Higher excise duty may mean fewer smartphones sold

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Mobile phones above the price of Rs 2000 will attract higher duties annouounced in the Union Budget 2013-14.
Mobile phones above the price of Rs 2000 will attract higher duties annouounced in the Union Budget 2013-14.

Mobile phones priced above Rs 2,000 will get expensive. The Finance Ministry has increased the excise duty to 6 per cent from 1 per cent on these phones.

“About 70 per cent of imported mobile phones and about 60 per cent of domestically manufactured mobile phones are priced at Rs 2,000 or below. Mobile phones enjoy a concessional excise duty of 1 per cent, and I do not propose to change that in the case of low-priced mobile phones,” Finance Minister P. Chidambaram said while presenting the Budget. Handset-makers said that the increase in duty will be passed on to the consumer. Even domestic phone brands criticised the move saying it would slow down increase in smartphone users, thus cutting down on Internet use, especially in rural areas.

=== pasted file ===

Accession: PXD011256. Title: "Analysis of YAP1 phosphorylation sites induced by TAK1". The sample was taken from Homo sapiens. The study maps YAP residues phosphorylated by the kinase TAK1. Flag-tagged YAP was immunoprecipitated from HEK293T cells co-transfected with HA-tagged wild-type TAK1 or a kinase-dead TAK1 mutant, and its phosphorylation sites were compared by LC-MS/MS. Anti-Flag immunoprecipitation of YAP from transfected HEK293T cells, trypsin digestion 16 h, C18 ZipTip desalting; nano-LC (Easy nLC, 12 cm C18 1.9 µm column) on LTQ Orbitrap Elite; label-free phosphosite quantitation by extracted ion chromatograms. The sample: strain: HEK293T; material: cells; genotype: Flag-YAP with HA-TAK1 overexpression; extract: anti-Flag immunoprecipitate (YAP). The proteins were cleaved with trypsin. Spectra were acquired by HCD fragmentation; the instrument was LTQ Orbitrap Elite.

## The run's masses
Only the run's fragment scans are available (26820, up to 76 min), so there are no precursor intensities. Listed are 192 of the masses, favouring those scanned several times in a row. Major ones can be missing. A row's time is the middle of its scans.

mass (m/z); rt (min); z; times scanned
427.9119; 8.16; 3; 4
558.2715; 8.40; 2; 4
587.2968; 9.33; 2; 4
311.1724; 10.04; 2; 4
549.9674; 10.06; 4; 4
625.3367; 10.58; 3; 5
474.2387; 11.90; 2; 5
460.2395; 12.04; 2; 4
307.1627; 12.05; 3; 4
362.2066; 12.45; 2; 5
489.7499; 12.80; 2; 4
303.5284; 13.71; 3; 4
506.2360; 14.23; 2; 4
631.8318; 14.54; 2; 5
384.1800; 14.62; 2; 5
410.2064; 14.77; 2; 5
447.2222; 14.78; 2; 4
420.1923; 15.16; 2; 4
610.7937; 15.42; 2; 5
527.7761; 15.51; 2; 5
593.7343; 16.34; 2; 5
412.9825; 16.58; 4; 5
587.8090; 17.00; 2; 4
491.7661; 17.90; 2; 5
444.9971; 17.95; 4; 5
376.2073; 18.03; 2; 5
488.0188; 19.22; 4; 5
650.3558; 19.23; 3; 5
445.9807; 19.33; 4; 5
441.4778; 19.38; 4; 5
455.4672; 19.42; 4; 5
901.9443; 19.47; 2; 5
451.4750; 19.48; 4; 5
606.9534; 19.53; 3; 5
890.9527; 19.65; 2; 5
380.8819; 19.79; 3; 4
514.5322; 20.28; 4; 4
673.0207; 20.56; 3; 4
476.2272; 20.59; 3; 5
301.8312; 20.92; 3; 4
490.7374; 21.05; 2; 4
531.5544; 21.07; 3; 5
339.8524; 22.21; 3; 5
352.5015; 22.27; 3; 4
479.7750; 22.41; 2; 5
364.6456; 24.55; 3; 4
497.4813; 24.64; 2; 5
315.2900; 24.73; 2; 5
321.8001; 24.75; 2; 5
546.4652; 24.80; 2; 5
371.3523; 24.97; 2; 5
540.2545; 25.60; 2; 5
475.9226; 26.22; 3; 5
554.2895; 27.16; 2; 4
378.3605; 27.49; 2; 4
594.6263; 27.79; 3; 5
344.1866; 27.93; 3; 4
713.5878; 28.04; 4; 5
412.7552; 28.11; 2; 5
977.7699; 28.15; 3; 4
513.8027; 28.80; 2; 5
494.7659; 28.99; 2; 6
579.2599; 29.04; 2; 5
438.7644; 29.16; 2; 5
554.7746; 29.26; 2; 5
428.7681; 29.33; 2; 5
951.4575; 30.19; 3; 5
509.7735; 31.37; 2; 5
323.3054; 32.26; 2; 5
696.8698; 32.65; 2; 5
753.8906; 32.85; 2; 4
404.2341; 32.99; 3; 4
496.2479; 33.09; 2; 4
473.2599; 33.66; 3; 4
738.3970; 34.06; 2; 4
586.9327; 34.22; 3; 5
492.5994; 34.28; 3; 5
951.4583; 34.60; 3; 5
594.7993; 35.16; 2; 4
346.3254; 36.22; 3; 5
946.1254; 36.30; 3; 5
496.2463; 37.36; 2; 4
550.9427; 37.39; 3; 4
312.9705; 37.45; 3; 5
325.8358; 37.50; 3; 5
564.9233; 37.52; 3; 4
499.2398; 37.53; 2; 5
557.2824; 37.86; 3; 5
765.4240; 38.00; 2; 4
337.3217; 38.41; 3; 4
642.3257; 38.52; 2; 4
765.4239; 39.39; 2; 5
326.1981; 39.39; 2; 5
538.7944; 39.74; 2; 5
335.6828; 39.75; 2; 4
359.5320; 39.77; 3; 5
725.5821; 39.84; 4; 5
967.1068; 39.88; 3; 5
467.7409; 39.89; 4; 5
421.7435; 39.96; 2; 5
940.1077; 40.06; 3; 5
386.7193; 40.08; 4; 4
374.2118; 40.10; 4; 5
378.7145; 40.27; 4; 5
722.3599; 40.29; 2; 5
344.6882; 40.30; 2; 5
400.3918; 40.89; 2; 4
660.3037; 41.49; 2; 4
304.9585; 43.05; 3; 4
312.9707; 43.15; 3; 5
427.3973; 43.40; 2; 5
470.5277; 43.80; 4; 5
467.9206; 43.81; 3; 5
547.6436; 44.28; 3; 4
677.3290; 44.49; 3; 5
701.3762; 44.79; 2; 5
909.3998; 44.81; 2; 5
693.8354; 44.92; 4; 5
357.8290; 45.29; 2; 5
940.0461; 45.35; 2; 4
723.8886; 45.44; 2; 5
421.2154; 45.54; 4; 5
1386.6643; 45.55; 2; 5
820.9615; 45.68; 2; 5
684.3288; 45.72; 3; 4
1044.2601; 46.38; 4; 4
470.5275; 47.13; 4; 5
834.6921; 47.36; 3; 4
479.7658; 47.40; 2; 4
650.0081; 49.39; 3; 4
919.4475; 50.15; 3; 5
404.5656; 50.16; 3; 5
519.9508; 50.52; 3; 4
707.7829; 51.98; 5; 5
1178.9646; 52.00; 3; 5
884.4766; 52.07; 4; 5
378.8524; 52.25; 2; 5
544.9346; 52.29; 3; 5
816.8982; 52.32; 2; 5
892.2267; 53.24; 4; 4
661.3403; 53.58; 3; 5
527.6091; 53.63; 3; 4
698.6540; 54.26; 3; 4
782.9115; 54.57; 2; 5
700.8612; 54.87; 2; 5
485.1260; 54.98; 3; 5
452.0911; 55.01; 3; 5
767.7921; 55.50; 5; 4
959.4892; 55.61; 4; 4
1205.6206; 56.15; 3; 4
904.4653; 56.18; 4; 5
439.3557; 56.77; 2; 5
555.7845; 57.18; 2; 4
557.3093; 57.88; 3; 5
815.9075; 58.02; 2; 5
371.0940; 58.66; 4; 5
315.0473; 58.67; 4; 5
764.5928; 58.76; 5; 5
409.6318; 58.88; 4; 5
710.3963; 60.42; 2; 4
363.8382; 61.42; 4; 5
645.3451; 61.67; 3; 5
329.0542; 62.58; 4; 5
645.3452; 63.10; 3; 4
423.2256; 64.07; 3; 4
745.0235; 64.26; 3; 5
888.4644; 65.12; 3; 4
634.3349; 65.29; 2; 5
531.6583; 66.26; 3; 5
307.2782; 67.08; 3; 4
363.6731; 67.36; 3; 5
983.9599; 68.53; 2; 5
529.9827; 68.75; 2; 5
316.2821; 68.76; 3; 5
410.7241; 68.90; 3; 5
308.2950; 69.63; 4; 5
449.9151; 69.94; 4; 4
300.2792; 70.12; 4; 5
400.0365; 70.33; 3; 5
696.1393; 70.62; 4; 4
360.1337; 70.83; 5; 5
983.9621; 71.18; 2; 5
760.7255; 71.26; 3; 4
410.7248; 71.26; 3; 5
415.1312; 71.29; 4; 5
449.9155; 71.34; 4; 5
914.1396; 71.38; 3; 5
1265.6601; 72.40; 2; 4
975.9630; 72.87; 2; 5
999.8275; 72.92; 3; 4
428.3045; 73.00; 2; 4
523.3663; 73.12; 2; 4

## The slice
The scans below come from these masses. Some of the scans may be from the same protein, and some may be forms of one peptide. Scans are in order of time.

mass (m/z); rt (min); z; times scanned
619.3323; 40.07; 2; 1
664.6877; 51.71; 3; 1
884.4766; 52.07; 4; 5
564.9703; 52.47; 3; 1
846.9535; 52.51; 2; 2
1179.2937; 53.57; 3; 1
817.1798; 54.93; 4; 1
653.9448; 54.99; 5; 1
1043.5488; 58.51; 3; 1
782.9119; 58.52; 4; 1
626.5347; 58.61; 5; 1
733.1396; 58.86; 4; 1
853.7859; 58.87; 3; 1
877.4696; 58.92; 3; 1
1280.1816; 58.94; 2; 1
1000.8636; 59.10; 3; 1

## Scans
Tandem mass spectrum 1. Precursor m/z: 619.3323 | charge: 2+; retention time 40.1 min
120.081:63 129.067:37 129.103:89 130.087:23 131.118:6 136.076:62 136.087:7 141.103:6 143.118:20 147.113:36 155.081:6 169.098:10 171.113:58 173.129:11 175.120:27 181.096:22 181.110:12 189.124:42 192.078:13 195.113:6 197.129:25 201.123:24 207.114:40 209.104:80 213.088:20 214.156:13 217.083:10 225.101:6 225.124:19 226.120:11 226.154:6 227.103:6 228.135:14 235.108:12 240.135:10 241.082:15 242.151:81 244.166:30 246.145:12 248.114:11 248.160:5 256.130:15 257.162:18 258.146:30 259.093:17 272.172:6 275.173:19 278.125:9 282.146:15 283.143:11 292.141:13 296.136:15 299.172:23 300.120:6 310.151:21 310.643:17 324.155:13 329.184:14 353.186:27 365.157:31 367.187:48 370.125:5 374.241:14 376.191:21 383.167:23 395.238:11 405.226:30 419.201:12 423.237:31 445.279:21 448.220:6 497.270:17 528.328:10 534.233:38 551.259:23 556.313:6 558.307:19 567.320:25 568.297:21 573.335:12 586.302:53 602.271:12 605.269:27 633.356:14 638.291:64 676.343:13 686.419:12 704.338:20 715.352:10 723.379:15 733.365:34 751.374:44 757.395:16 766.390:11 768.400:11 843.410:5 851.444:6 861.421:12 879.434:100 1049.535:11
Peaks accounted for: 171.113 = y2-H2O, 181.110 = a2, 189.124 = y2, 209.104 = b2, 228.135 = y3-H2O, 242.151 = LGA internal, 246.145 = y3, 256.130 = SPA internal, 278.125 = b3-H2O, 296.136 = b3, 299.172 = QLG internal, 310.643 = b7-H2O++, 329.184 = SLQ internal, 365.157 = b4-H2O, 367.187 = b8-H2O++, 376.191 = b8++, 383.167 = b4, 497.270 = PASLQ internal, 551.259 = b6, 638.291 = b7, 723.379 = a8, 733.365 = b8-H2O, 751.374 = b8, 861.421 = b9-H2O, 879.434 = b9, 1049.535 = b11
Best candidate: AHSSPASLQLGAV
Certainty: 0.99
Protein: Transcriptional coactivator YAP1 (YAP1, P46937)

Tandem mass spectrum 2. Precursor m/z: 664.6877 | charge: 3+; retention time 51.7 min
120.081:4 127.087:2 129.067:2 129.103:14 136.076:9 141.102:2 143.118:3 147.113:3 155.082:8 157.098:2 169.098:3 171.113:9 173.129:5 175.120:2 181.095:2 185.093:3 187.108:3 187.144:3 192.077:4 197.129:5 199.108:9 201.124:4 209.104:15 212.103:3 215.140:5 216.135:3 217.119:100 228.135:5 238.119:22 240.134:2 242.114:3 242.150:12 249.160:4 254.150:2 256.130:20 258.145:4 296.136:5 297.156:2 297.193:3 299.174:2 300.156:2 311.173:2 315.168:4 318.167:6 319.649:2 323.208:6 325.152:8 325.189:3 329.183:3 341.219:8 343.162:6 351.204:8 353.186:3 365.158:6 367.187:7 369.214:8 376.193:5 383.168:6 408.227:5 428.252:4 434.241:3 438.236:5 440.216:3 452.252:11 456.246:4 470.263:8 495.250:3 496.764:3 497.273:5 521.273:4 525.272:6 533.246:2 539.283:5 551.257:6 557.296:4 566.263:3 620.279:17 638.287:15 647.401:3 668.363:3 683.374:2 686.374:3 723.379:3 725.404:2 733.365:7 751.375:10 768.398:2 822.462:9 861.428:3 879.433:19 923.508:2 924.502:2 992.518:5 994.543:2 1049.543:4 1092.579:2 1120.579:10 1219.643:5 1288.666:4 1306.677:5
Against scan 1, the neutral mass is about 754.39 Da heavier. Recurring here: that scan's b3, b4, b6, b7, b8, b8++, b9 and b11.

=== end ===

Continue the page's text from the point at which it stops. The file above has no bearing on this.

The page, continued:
Hemant Joshi, Partner, Deloitte Haskins and Sells, said, “The smartphone prices would to go up 4 per cent due to change in the tax structure. Smartphones are very important tool for proliferation of data services and other VAS (value-added services). This proposal may be deterrent in increase in sales of low-cost smartphones.”

grey market

S.N. Rai, co-founder and Director, LAVA International Ltd, said the phone industry is already suffering from non-uniform value-added tax. “This step is a discouraging move to the domestic industry which is looking at making India a manufacturing base for mobile phones,” Rai said.

T.M. Ramakrishnan, CEO-Devices, S Mobility Ltd, said there might not be any decrease in demand for phones but pressure on margins would increase. Nokia India Vice-President and Managing Director P. Balaji said, “It is likely to increase sale of grey, unbranded sub-standard handsets which is not good for the consumer, industry and exchequer.”

(This article was published on February 28, 2013)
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